Stupid question about green onions.

Discussion in 'Gardening & Plant Propagation' started by Jodi, May 26, 2004.

  1. Jodi

    Jodi Well-Known Member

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    We just moved into a turn-of-the-century home. The previous owners had a fairly large garden in the back and one thing that is still there is a big patch of green onions.

    My questions is...how do you pick them? Do you just pull them from the ground? I have done this, trying to be gentle and have broken many leaving the best part in the ground.

    Should the onions be dug up?

    Thanks!


    Jodi
     
  2. heelpin

    heelpin Well-Known Member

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    If they don't come out easily, you do have to dig them with a shovel. If you don't want the whole bunch just break off what you want set the rest back out. Be sure and save some sets for next year when the tops die back, dig and store in a cool dry place.
     

  3. paquebot2

    paquebot2 Guest

    Jodi, I'll bet they are walking onions. If you leave some, they'd form topset bulbs which will grow into more onions. They do tend to form deep bulbs since they need strong anchors to support the huge plants. If you want the bulb as well as the greens, best to dig them.

    Martin
     
  4. Jodi

    Jodi Well-Known Member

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    Walking onions? I've never heard of these?? They do seem to be kind of spread out in different patches. They smell and taste wonderful!!!

    I also have two other plants growing that are identical to each other. Couple people have speculated they are either cucumbers or some kind of squash. Haven't seen any buds yet, but the plants are huge! Might have to take a pic and post it so I can get it identified.


    Thanks!


    Jodi
     
  5. uncle Will in In.

    uncle Will in In. Well-Known Member Supporter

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    Squash plants grow taller than pickels. If the plants get over a foot tall they are probably squash. If they are really dark green with big leaves they could be zucchini. Watermelons can come up volunteer also. Gourds are another possibility. Are they vining yet? Couldn't be burrdock could it. Do you recognize rhubarb?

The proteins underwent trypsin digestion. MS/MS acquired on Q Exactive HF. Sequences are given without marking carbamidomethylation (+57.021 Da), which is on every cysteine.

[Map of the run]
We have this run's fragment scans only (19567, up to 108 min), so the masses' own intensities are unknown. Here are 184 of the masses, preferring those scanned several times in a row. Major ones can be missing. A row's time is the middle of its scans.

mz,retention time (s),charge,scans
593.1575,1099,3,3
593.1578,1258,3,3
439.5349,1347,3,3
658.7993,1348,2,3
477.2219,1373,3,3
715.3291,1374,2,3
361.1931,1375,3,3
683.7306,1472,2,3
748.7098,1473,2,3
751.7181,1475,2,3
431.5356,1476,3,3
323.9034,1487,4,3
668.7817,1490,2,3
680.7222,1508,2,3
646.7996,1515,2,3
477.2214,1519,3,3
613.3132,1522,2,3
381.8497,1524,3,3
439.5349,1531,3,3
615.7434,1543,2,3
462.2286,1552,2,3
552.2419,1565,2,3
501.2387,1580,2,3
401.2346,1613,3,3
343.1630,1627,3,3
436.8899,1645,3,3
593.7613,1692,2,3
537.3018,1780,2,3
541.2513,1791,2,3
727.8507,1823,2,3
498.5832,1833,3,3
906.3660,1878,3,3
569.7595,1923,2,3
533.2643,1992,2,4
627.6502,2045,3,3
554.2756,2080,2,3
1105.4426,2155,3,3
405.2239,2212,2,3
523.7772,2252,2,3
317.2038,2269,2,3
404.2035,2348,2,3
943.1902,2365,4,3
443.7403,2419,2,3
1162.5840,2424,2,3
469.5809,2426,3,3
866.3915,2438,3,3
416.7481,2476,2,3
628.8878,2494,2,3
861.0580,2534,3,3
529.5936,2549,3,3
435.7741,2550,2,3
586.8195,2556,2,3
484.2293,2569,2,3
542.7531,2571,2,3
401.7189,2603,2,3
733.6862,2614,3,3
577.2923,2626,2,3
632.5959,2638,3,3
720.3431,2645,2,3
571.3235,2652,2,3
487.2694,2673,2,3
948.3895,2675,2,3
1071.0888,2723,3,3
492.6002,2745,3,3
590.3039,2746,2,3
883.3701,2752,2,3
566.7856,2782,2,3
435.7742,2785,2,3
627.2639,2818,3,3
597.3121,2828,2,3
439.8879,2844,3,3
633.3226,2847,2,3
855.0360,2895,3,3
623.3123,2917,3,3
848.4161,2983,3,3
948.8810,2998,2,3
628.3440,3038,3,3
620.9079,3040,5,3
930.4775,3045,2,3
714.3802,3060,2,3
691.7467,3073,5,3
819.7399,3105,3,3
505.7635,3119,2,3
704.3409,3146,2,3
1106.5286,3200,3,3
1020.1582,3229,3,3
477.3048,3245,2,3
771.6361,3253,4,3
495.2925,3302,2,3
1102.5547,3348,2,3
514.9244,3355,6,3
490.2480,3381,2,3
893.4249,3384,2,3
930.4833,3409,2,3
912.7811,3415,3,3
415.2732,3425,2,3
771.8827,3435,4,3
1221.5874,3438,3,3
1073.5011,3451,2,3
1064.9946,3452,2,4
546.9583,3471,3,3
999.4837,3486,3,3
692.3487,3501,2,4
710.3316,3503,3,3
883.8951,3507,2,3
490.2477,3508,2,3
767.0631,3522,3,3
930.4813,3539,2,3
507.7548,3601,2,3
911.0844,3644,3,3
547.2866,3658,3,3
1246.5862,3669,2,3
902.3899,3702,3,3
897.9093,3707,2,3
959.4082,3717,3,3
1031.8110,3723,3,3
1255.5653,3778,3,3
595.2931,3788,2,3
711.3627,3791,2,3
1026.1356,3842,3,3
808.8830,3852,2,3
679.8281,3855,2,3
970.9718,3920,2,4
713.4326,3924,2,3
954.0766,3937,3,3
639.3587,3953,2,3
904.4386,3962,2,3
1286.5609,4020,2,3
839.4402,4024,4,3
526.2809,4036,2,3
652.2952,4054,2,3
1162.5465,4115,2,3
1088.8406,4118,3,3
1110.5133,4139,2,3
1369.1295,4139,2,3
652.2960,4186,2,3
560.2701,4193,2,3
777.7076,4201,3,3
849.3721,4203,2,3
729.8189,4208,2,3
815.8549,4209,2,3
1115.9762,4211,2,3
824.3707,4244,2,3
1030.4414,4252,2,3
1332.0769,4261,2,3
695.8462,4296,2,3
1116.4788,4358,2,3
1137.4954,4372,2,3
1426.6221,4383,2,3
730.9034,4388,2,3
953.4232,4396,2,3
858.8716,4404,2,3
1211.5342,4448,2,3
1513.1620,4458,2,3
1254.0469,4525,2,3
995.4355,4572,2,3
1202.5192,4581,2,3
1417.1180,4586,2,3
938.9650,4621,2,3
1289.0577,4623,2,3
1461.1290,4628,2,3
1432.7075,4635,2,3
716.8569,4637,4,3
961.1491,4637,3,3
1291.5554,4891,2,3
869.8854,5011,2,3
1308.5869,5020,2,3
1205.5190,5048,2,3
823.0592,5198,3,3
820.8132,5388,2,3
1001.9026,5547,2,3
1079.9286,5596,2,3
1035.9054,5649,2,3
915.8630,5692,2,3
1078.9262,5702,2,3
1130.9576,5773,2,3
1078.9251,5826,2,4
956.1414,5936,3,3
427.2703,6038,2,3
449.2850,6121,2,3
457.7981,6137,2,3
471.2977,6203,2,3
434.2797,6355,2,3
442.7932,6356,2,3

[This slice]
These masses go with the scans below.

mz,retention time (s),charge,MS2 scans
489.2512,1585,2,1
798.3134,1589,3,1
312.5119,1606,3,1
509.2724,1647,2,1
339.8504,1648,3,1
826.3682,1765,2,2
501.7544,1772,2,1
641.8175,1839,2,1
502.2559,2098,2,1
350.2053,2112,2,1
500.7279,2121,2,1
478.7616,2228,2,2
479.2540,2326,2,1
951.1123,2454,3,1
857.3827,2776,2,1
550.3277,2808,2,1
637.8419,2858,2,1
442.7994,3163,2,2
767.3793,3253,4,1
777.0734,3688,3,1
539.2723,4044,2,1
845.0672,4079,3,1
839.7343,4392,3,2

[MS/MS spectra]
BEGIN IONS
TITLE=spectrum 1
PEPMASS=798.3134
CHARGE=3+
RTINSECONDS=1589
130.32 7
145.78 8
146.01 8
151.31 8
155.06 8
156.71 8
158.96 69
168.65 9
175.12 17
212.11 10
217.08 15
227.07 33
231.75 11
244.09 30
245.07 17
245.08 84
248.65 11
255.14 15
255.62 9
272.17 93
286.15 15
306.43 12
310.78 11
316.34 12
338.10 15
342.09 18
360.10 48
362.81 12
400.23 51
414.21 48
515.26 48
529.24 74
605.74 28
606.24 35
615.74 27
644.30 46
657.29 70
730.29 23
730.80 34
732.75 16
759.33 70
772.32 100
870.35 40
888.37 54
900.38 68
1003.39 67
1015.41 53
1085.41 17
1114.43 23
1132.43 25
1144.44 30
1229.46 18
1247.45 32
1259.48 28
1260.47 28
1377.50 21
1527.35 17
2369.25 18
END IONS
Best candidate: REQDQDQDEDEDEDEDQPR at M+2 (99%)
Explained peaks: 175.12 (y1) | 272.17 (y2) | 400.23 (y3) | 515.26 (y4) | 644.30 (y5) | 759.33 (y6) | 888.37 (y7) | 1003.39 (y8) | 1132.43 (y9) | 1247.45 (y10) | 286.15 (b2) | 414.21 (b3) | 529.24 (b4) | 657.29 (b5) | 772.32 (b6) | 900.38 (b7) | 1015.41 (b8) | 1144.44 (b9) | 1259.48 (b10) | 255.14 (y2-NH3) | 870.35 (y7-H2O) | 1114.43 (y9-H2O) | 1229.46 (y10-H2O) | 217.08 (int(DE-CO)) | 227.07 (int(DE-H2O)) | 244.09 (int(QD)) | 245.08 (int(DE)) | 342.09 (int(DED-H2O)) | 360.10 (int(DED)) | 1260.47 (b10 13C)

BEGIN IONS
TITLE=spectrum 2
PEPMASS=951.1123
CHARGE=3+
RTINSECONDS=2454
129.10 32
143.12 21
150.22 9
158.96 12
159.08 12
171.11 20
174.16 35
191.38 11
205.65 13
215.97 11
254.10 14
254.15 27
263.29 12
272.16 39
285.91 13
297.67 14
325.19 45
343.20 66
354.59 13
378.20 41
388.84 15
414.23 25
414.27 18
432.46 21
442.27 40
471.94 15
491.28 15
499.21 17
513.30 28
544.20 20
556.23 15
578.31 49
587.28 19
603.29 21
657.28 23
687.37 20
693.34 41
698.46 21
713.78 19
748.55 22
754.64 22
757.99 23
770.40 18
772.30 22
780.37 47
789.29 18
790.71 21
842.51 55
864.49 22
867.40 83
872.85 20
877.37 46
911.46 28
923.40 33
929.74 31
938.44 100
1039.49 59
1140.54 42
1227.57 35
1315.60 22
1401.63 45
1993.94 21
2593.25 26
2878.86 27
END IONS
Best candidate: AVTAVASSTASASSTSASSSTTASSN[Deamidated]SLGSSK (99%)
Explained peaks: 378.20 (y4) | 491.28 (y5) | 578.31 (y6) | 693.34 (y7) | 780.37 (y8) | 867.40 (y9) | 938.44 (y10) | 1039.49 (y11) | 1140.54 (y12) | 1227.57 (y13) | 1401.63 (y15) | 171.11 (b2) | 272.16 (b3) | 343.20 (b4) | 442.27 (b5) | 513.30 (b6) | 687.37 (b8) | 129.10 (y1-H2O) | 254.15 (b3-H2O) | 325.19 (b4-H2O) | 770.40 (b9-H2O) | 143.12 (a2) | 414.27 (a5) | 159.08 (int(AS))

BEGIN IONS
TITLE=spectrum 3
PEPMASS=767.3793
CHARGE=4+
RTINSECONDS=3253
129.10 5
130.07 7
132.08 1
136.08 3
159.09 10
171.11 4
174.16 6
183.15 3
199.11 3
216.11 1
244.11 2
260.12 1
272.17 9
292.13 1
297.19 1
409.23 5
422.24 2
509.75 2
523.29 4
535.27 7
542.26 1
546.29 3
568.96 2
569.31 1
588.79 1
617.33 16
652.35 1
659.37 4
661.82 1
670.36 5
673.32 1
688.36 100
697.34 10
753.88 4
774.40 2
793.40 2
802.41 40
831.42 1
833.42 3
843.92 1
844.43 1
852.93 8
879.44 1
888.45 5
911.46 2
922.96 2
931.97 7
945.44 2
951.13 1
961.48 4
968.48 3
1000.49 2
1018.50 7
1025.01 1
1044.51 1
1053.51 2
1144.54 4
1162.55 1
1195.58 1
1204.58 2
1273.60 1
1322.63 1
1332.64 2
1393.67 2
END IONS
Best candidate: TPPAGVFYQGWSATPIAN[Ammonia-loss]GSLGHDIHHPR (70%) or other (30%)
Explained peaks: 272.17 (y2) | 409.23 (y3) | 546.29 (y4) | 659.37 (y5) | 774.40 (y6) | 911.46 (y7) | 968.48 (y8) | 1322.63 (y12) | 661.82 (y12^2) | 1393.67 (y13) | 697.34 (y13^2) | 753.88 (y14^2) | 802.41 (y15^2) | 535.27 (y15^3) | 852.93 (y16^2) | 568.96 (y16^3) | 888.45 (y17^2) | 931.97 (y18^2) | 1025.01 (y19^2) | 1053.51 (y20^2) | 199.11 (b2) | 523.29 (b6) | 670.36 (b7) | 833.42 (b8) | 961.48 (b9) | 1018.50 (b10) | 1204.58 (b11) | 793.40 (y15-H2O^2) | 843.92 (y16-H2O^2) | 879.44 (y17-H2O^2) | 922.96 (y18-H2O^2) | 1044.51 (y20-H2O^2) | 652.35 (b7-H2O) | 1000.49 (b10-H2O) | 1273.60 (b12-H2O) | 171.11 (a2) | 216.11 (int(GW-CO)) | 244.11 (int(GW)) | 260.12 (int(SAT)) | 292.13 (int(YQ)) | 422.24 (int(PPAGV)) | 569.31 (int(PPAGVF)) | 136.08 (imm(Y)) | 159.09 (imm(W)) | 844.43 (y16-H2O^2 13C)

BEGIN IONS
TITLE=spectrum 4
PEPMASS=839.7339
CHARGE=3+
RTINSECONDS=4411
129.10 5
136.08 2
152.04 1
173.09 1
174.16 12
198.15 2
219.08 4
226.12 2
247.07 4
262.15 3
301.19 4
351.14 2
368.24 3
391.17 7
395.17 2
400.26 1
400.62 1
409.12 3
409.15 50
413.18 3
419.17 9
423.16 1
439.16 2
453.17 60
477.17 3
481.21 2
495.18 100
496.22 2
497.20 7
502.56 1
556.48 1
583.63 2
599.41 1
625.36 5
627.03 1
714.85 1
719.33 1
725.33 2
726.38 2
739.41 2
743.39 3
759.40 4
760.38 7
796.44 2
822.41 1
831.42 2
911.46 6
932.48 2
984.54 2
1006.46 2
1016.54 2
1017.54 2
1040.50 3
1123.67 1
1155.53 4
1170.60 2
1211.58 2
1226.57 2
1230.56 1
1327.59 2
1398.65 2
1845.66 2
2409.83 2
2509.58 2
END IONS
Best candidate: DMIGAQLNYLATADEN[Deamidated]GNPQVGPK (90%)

6. Idahofarmergal

    Idahofarmergal Well-Known Member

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    No need to dig those onions and disturb more roots than neccesary. Just take a small, sharp knife and run it through the soil an inch or so under the plants you want to harvest, while holding on to their tops.
     
  7. amwitched

    amwitched Well-Known Member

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    I cut off some of the green portion of my onions, chop it up and use it to top my pasta or potatoes. I leave some of the "leaves" on the plant and the bulb in the ground so it will continue to grow. They do seem to die back in the heat of the summer, but they do come back to provide more green onions for the rest of the year.
     
  8. Jodi

    Jodi Well-Known Member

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    Thanks for the onion tips!!

    As far as the mystery plants. They're not rhubarb. I also have that growing and have harvested it 3 times....rhubarb is one thing I do know what it looks like! Love rhubarb. These two plants are now about 3 feet tall and do not seem to be vining. Any guesses? Squash maybe? Wish I could get a pic...but since our move have been unable to locate our digital camera. Hope it didn't get lost!

    These plants were planted stratigically in the garden, one at each opposite ends. So, I'm sure they are somthing that will produce something. Will probably just have to wait and watch.



    Jodi
     
  9. Idahofarmergal

    Idahofarmergal Well-Known Member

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  10. Idahofarmergal

    Idahofarmergal Well-Known Member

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    Or maybe comfrey. Comfrey has a soft leaf.
     
  11. southerngurl

    southerngurl le person Supporter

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    How big are the leaves, what are they shaped like? Ect? If they were squash, they should have squash on them at that size, and that's a good size squash plant (I'm speaking mainly yellow summer squash here, don't know much about other squash).